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### Course: Algebra 2 > Unit 3

Lesson 1: Factoring monomials- Introduction to factoring higher degree polynomials
- Introduction to factoring higher degree monomials
- Which monomial factorization is correct?
- Worked example: finding the missing monomial factor
- Worked example: finding missing monomial side in area model
- Factoring monomials
- Factor monomials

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# Factoring monomials

Learn how to completely factor monomial expressions, or find the missing factor in a monomial factorization.

#### What you should be familiar with before this lesson

A $x$ , like $3{x}^{2}$ . A $3{x}^{2}+6x-1$ .

**monomial**is an expression that is the product of constants and nonnegative integer powers of**polynomial**is a sum of monomials, likeIf $A=B\cdot C$ , then $B$ and $C$ are $A$ , and $A$ is $B$ and $C$ . To review this material, check out our article on Factoring and divisibility.

**factors**of**divisible**by#### What you will learn in this lesson

In this lesson, you will learn how to factor monomials. You will use what you already know about factoring integers to help you in this quest.

## Introduction: What is monomial factorization?

To

**factor**a monomial means to express it as a product of two or more monomials.For example, below are several possible factorizations of $8{x}^{5}$ .

$8{x}^{5}=(2{x}^{2})(4{x}^{3})$ $8{x}^{5}=(8x)({x}^{4})$ $8{x}^{5}=(2x)(2x)(2x)({x}^{2})$

Notice that when you multiply each expression on the right, you get $8{x}^{5}$ .

### Reflection question

## Completely factoring monomials

#### Review: integer factorization

To factor an integer completely, we write it as a product of primes.

For example, we know that $30=2\cdot 3\cdot 5$ .

#### And now to monomials...

To factor a monomial completely, we write the coefficient as a product of primes

*and*expand the variable part.For example, to completely factor $10{x}^{3}$ , we can write the prime factorization of $10$ as $2\cdot 5$ and write ${x}^{3}$ as $x\cdot x\cdot x$ . Therefore, this is the complete factorization of $10{x}^{3}$ :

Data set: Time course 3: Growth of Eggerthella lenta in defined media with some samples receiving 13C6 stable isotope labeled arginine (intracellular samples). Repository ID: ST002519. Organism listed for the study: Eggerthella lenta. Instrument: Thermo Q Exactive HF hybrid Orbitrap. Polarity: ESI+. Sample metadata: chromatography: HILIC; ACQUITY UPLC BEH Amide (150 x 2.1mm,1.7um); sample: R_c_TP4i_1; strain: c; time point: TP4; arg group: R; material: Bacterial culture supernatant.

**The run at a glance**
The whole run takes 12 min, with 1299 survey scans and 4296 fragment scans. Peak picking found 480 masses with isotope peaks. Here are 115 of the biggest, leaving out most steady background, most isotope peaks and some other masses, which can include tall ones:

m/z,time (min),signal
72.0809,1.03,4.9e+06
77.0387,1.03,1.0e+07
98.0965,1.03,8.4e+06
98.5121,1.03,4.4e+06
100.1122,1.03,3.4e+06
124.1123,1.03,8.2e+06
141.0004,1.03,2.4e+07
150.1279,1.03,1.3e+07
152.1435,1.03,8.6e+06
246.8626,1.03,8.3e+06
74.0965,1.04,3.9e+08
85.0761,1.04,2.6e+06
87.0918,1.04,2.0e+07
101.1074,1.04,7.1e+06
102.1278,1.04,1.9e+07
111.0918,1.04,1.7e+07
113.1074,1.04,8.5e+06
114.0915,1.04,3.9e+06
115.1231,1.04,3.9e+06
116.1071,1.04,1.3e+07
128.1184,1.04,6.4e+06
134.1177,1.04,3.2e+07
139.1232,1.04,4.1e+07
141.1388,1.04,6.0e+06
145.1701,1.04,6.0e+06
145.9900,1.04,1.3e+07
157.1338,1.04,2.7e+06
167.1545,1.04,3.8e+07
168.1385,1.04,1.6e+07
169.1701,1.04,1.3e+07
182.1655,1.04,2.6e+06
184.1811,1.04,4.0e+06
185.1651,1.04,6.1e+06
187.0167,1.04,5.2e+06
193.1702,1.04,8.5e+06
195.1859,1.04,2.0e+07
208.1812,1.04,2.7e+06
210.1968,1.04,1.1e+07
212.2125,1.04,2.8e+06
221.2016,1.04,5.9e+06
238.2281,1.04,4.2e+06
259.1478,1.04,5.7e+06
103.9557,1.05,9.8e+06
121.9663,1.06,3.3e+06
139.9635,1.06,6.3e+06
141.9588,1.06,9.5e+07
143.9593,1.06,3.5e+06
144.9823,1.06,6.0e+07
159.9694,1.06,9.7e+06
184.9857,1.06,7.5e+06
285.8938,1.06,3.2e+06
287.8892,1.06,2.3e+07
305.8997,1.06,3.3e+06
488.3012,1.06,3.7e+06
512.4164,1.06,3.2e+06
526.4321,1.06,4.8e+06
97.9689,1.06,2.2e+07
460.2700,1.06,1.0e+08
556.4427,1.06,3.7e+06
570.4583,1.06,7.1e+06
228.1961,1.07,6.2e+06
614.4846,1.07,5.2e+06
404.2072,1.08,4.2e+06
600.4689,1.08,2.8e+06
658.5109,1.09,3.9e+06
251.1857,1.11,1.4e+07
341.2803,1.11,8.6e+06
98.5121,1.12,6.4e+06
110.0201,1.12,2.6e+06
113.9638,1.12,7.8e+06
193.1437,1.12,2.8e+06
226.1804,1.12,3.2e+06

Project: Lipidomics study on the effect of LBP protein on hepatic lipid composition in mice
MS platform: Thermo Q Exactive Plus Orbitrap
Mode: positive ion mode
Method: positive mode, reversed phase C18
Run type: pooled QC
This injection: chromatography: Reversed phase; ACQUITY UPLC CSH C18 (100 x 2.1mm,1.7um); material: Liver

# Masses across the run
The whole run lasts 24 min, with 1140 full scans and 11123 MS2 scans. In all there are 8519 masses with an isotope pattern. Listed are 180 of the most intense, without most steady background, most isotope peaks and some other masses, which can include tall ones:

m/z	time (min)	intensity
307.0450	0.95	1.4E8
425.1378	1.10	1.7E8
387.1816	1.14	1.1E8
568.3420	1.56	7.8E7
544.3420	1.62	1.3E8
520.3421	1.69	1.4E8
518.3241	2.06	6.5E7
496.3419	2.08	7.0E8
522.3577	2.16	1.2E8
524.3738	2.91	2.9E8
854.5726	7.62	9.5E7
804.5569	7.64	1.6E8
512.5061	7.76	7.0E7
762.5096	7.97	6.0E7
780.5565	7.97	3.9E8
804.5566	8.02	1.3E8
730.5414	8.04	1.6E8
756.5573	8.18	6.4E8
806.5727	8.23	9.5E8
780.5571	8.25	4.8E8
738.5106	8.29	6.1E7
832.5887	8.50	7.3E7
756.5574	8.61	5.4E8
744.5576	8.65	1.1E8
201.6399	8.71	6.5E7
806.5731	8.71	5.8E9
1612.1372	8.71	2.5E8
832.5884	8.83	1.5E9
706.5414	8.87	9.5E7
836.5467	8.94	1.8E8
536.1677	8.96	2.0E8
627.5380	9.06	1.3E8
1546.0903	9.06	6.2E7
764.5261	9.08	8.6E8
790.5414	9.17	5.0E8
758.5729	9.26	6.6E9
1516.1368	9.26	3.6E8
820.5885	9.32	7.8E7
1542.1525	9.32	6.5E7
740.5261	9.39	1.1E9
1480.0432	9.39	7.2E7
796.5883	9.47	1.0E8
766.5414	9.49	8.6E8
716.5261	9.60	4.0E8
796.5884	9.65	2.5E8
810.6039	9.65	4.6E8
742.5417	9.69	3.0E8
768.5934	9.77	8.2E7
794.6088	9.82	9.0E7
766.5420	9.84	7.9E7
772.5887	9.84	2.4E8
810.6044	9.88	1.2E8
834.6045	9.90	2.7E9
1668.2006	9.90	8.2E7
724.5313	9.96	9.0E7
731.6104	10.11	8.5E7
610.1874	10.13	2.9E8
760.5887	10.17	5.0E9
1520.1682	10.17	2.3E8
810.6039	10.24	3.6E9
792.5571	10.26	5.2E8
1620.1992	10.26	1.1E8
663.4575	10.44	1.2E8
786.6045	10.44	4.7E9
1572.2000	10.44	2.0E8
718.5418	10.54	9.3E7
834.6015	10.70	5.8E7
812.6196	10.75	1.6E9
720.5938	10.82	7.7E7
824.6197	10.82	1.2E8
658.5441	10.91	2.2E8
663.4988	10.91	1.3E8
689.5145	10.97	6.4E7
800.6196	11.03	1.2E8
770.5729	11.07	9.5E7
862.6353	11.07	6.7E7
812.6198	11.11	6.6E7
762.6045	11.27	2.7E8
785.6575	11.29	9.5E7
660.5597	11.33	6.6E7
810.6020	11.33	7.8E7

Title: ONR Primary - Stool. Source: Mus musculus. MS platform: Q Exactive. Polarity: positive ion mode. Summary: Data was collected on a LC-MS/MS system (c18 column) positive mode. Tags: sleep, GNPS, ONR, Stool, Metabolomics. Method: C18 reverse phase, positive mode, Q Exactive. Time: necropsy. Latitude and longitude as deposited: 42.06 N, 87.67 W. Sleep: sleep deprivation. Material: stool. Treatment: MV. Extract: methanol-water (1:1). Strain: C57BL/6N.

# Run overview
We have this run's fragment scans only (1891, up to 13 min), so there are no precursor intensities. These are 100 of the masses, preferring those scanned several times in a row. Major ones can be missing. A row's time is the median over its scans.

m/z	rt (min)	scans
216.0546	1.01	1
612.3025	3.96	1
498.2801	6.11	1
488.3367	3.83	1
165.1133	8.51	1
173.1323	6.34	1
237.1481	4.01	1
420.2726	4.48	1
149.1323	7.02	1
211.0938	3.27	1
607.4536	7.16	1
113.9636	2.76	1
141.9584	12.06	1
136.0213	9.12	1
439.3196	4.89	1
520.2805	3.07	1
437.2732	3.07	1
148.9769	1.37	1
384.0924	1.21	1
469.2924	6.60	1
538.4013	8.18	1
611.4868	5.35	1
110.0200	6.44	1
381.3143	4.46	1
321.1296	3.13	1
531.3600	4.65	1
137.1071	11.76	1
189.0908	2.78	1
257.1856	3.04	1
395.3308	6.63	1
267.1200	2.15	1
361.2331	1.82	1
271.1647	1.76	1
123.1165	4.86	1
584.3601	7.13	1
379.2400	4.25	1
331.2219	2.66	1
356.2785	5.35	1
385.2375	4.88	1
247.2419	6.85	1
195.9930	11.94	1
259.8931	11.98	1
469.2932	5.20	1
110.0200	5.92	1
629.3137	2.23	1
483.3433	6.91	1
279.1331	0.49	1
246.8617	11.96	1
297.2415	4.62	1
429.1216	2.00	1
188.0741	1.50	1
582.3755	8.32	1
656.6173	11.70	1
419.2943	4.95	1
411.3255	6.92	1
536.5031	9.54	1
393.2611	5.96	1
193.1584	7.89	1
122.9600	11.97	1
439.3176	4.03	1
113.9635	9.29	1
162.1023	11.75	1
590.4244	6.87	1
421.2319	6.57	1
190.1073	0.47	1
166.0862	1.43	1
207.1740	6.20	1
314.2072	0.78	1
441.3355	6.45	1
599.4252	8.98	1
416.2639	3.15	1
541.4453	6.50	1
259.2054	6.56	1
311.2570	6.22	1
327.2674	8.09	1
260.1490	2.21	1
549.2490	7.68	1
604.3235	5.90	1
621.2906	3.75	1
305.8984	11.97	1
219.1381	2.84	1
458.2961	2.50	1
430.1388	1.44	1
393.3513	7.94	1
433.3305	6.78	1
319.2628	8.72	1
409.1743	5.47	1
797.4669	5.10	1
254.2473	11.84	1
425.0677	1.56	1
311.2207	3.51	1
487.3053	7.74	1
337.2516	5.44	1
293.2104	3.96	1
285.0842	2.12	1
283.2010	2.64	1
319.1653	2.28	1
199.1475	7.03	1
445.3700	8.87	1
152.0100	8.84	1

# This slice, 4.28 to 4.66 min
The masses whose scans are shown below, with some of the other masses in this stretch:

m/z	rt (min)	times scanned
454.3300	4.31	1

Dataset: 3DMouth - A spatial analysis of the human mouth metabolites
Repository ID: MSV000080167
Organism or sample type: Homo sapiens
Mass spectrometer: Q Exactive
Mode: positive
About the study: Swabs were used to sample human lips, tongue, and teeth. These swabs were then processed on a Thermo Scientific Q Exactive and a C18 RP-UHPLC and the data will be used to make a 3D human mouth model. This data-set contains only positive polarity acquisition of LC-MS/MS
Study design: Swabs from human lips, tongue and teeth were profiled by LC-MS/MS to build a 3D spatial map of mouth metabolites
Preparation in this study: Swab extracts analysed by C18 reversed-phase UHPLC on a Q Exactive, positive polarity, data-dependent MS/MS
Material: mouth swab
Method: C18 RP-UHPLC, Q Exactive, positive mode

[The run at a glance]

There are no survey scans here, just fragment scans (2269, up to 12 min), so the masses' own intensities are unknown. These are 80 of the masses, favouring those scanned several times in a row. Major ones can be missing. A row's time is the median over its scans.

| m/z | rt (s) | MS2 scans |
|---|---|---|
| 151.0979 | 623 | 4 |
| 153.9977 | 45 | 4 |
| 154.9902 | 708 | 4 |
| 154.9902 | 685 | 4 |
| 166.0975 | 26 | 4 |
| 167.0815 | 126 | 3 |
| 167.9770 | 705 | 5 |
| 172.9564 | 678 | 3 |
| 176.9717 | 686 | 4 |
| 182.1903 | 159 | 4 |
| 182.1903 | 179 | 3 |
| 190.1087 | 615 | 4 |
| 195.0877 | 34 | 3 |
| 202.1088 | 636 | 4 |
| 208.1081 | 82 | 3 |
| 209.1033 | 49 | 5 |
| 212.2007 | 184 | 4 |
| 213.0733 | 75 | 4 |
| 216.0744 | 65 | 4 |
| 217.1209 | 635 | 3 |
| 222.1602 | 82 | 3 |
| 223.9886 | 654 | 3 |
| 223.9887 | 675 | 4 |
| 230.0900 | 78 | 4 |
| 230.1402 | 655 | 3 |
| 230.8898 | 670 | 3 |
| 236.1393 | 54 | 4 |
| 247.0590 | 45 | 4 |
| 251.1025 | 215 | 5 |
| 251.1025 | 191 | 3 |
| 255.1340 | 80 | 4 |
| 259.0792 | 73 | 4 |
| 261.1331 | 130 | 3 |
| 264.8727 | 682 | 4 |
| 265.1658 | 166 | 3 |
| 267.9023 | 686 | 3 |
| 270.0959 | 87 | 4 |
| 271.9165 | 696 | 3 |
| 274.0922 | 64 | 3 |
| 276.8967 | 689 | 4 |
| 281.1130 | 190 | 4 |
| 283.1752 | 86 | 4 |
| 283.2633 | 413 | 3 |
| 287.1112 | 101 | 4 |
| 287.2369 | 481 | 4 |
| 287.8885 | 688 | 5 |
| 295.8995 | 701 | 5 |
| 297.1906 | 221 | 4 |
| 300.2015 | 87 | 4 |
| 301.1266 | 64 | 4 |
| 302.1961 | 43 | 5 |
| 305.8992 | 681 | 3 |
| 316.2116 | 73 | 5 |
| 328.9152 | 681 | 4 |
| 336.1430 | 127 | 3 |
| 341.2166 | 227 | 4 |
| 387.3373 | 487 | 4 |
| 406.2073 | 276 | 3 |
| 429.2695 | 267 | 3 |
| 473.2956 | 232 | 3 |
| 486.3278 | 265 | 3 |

### Check your understanding

## Finding missing factors of monomials

#### Review: integer factorization

Suppose we know that $56=8b$ for some integer $b$ . How can we find the other factor?

Well, we can solve the equation $56=8b$ for $b$ by dividing both sides of the equation by $8$ . The missing factor is $7$ .

#### And now to monomials...

We can extend these ideas to monomials. For example, suppose $8{x}^{5}=(4{x}^{3})(C)$ for some monomial $C$ . We can find $C$ by dividing $8{x}^{5}$ by $4{x}^{3}$ :

We can check our work by showing that the product of $4{x}^{3}$ and $2{x}^{2}$ is indeed $8{x}^{5}$ .

### Check your understanding

## A note about multiple factorizations

Consider the number $12$ . We can write four different factorizations of this number.

$12=2\cdot 6$ $12=3\cdot 4$ $12=12\cdot 1$ $12=2\cdot 2\cdot 3$

However, there is only $12$ , i.e. $2\cdot 2\cdot 3$ .

*one*prime factorization of the numberThe same idea holds with monomials. We can factor $18{x}^{3}$ in many ways. Here are a few different factorizations.

$18{x}^{3}=2\cdot 9\cdot {x}^{3}$ $18{x}^{3}=3\cdot 6\cdot x\cdot {x}^{2}$ $18{x}^{3}=2\cdot 3\cdot 3\cdot {x}^{3}$

Yet there is only one complete factorization!

## Challenge problems

## Want to join the conversation?

- i need help with this i have already tried a lot but i just don't get it.(18 votes)
- Let me see if I can help.

One way to look at factorizing monomials is pulling them apart into their basic parts. Like you had a peanut butter and jelly sandwich. Pulling that into its basic parts, you could get bread times bread times peanut butter times jelly. That would be its complete factorization.

Now for a monomial

Say you have a monomial (or one term) that is 24x^2. There are a few ways to factor this. One example would be: (4x)(6x) This is not a complete factorization, but it is still a valid way to factorize it. Another way to do it would be (3)(8x^2) Its complete factorization would be 2 times 2 times 2 times 3 times x times x.